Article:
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Child Support and College Costs

It may surprise divorced parents to learn that they may be legally required to pay for their children’s college expenses. Parents’ contribution to college costs in New Jersey has been the subject of many court cases over the years. One landmark case was Nebel v. Nebel. The Nebel court held that a divorced parent may have to contribute toward the college expenses of a child. After Nebel, the question became under what circumstances a parent would be required to contribute, and in what amounts.

Newburgh v. Arrigo Factors

The New Jersey Supreme Court case Newburgh v. Arrigo, is arguably the most influential case regarding parents’ contribution to college costs in New Jersey. The case established several factors that courts must consider when deciding if and how much parents should contribute to the costs of their child’s higher education. The court listed a total of 12 factors, including the parent’s ability to pay for higher education and the state of the relationship between the child and the parent. In determining parents’ contribution to college costs in New Jersey, a court must weigh all of the Newburgh factors. Later cases have provided guidance on how the factors should be weighed and what parents can expect regarding the obligation to pay college costs.

“Rutgers Rule”

Another holding of the Nebel case was that the father’s college expense obligation was limited to the approximate cost of a New Jersey resident student at a New Jersey state college. This became known as the “Rutgers Rule”. After Nebel, Finger v. Zenn clarified the Rutgers Rule. In that case the issue was whether a divorced spouse could be required to pay for an expensive private college when a less expensive option existed. The father argued that the Rutgers Rule should apply, and he should only be required to pay a sum in the amount of fifty percent of the cost of Rutgers tuition, rather than fifty percent of the much more expensive private university his son chose to attend. The court disagreed with the father and distinguished the case from the Nebel case. The court noted that the defendant’s income and assets were more than adequate for a fifty percent contribution to the tuition at the private university his son decided to attend, and therefore, he would be required to pay for half of the actual tuition.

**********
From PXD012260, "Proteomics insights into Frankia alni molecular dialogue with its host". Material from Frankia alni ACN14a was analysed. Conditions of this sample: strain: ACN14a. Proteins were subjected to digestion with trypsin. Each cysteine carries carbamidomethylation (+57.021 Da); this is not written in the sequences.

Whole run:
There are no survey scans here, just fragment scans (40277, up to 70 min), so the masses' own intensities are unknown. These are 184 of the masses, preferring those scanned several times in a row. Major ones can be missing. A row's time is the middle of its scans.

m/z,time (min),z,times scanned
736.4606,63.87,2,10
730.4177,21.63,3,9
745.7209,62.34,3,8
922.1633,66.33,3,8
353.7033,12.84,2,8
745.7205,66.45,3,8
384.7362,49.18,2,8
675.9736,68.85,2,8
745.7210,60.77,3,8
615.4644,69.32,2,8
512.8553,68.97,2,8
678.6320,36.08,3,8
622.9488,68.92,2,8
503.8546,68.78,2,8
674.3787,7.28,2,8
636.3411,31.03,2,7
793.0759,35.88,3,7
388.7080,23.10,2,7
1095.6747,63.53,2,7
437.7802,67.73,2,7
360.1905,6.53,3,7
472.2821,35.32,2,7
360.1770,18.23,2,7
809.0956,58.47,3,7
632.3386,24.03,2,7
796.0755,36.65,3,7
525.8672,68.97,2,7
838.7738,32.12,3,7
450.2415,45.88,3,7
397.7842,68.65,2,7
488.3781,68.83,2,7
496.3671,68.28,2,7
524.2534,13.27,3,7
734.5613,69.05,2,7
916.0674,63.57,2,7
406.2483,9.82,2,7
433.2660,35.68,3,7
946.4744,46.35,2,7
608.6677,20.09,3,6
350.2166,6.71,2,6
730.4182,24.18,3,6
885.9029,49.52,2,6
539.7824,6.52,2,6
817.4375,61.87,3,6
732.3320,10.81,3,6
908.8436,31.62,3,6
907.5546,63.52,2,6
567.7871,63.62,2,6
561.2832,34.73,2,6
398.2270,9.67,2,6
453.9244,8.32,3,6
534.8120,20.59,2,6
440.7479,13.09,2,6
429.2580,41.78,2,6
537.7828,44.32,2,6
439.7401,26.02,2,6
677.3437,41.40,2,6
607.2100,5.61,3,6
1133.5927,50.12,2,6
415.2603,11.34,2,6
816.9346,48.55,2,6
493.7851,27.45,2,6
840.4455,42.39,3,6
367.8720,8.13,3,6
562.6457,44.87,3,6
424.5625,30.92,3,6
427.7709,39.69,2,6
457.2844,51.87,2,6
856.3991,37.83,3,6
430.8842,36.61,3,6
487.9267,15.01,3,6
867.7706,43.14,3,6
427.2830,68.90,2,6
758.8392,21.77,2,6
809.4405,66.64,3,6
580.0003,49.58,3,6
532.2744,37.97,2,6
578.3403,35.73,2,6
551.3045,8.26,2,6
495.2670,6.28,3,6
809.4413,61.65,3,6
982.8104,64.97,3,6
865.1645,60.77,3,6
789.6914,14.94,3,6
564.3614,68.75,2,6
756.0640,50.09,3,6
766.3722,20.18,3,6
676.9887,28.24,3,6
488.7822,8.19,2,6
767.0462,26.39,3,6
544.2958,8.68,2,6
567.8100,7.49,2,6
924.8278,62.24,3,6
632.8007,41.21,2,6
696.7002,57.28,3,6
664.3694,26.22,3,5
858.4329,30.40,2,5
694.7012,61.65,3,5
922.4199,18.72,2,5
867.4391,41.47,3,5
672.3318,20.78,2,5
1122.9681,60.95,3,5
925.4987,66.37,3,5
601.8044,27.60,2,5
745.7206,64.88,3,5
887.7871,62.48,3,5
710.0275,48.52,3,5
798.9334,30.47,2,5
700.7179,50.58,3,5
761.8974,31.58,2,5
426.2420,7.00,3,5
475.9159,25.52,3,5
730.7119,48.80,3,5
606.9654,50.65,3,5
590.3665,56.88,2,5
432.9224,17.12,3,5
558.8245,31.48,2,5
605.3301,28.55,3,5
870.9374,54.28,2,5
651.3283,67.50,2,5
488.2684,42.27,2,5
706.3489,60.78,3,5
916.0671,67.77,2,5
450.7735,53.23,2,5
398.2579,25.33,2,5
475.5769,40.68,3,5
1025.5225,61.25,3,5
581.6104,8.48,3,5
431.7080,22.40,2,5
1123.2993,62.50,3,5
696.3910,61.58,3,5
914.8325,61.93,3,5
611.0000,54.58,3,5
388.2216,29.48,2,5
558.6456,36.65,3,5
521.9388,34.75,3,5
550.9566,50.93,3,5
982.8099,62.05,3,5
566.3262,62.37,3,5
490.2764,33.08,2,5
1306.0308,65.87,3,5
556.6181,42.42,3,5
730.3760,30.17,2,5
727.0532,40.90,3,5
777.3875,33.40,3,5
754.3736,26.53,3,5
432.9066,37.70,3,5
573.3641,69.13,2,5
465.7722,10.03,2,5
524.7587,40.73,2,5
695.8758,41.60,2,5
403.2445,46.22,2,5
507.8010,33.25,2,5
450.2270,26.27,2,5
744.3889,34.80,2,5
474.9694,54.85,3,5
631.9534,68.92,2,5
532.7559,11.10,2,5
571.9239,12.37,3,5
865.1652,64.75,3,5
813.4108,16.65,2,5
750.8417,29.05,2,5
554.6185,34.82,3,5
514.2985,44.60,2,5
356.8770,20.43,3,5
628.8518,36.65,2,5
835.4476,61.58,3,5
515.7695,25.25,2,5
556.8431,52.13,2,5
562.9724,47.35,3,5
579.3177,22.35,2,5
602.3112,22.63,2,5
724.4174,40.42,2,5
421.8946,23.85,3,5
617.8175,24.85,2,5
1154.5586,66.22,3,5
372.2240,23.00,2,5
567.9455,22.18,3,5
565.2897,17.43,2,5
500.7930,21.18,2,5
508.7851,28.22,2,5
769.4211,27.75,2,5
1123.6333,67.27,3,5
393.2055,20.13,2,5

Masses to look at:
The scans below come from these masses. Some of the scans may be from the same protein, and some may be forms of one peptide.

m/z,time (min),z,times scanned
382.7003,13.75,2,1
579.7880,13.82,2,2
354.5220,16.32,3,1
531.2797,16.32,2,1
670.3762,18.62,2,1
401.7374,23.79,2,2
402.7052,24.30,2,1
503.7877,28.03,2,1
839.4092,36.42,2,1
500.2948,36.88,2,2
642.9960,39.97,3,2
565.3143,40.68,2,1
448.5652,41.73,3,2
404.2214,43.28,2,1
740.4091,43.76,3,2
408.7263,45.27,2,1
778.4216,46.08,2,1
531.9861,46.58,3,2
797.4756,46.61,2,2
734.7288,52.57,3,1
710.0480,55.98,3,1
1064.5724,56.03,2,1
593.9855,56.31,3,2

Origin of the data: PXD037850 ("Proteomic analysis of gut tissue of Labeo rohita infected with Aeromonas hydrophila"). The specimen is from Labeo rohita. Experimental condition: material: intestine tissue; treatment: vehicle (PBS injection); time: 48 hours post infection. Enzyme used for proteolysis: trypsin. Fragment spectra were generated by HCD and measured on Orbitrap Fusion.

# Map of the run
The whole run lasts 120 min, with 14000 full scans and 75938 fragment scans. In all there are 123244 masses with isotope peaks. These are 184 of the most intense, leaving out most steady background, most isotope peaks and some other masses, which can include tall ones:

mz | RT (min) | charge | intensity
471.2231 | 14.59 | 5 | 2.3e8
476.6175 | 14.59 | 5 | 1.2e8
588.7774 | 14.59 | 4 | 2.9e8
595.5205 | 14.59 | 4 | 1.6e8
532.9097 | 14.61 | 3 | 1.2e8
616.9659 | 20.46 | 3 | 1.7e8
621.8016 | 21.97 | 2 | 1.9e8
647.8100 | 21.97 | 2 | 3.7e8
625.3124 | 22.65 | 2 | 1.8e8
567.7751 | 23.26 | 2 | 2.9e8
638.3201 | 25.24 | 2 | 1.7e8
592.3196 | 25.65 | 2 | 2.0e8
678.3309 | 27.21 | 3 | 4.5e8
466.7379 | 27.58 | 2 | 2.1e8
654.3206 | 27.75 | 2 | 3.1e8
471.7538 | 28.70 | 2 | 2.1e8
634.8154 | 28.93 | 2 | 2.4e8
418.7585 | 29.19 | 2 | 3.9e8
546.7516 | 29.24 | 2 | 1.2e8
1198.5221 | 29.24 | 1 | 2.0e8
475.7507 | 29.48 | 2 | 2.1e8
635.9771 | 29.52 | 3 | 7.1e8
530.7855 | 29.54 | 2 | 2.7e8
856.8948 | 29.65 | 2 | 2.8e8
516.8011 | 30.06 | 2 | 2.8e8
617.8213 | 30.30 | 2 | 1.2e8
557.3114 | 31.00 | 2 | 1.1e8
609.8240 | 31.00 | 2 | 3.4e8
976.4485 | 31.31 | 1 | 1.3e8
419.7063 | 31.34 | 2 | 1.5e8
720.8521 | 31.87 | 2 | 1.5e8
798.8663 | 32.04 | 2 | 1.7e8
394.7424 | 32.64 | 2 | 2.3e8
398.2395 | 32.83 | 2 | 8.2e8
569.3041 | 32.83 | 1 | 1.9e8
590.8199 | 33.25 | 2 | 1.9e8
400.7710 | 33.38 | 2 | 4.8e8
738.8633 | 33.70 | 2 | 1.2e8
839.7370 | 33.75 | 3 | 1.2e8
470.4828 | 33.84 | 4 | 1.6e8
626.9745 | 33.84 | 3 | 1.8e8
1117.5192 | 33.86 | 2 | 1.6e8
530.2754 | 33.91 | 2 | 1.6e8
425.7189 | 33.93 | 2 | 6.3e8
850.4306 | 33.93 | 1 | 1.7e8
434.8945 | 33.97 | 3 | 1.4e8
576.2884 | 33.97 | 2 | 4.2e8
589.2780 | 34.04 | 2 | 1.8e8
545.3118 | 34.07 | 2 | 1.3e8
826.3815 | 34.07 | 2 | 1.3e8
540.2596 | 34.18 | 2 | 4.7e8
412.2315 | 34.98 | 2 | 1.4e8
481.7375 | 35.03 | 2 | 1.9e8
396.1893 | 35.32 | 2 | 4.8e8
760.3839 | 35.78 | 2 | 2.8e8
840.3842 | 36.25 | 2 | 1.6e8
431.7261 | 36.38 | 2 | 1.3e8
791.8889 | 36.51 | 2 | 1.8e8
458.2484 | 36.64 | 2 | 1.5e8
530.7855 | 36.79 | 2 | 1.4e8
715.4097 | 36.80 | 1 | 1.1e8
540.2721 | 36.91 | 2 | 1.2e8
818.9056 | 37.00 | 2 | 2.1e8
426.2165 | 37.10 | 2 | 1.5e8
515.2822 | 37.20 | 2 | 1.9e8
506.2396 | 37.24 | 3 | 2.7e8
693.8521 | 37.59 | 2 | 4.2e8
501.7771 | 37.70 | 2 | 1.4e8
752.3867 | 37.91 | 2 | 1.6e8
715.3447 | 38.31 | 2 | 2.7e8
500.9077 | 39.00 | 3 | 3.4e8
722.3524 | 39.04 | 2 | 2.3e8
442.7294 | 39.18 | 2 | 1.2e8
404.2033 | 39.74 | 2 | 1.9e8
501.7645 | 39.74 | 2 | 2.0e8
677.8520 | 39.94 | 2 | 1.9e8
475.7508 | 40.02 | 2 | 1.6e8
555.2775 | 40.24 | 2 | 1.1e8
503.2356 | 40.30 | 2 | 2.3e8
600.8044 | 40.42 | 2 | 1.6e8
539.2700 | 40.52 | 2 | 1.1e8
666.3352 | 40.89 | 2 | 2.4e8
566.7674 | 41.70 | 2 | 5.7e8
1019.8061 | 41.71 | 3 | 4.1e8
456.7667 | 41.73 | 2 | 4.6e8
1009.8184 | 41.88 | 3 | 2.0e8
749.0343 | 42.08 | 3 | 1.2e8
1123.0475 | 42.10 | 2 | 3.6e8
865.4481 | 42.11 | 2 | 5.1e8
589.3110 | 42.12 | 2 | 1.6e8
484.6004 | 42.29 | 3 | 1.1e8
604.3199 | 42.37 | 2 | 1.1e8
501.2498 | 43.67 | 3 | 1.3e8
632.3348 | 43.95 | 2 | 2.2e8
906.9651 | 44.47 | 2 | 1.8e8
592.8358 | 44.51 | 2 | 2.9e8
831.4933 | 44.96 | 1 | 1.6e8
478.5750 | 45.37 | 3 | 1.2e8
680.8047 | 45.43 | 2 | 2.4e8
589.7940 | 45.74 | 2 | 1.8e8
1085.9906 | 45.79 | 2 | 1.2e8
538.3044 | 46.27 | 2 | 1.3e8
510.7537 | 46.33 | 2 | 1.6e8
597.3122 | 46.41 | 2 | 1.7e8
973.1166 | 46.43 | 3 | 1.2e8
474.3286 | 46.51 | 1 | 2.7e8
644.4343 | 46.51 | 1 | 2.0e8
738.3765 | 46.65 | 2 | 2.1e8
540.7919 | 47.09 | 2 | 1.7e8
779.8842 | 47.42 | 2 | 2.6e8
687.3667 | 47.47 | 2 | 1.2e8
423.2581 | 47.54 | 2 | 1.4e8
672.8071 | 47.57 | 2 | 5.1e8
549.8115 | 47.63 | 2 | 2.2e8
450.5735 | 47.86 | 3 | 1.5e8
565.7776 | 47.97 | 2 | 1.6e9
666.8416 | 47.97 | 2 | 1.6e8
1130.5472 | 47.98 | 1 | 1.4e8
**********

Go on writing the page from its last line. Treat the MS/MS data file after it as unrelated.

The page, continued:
In 2006, the Supreme Court of New Jersey considered parents’ contribution to college costs in New Jersey when there is no relationship between the parent and the child. In Gac v. Gac, a child sought to have her estranged father pay her college loans. The court examined the Newburgh factors and held that under the circumstances, the parent did not have to pay the child’s college loans. This was a fact intensive analysis and should not stand for the general proposition that in any estranged relationship, the noncustodial parent will not have to pay for a higher education. While the court clearly reinforced that a relationship between the parent and child was not necessary for the court to order that the estranged parent pay for higher education, in this case the parent was relieved of his obligation because he was never asked to pay for college until after the expense had been incurred and he was never consulted about his daughter’s decisions to pursue higher education. The lessons from the Gac case for children or parents requesting contribution are then: 1) a child or his/her parent should make the request of the noncustodial parent for contribution before incurring college debt; 2) the parent or child should discuss with the other parent the choice to pursue higher education; and 3) the issue should be brought before the court prior to incurring the debt.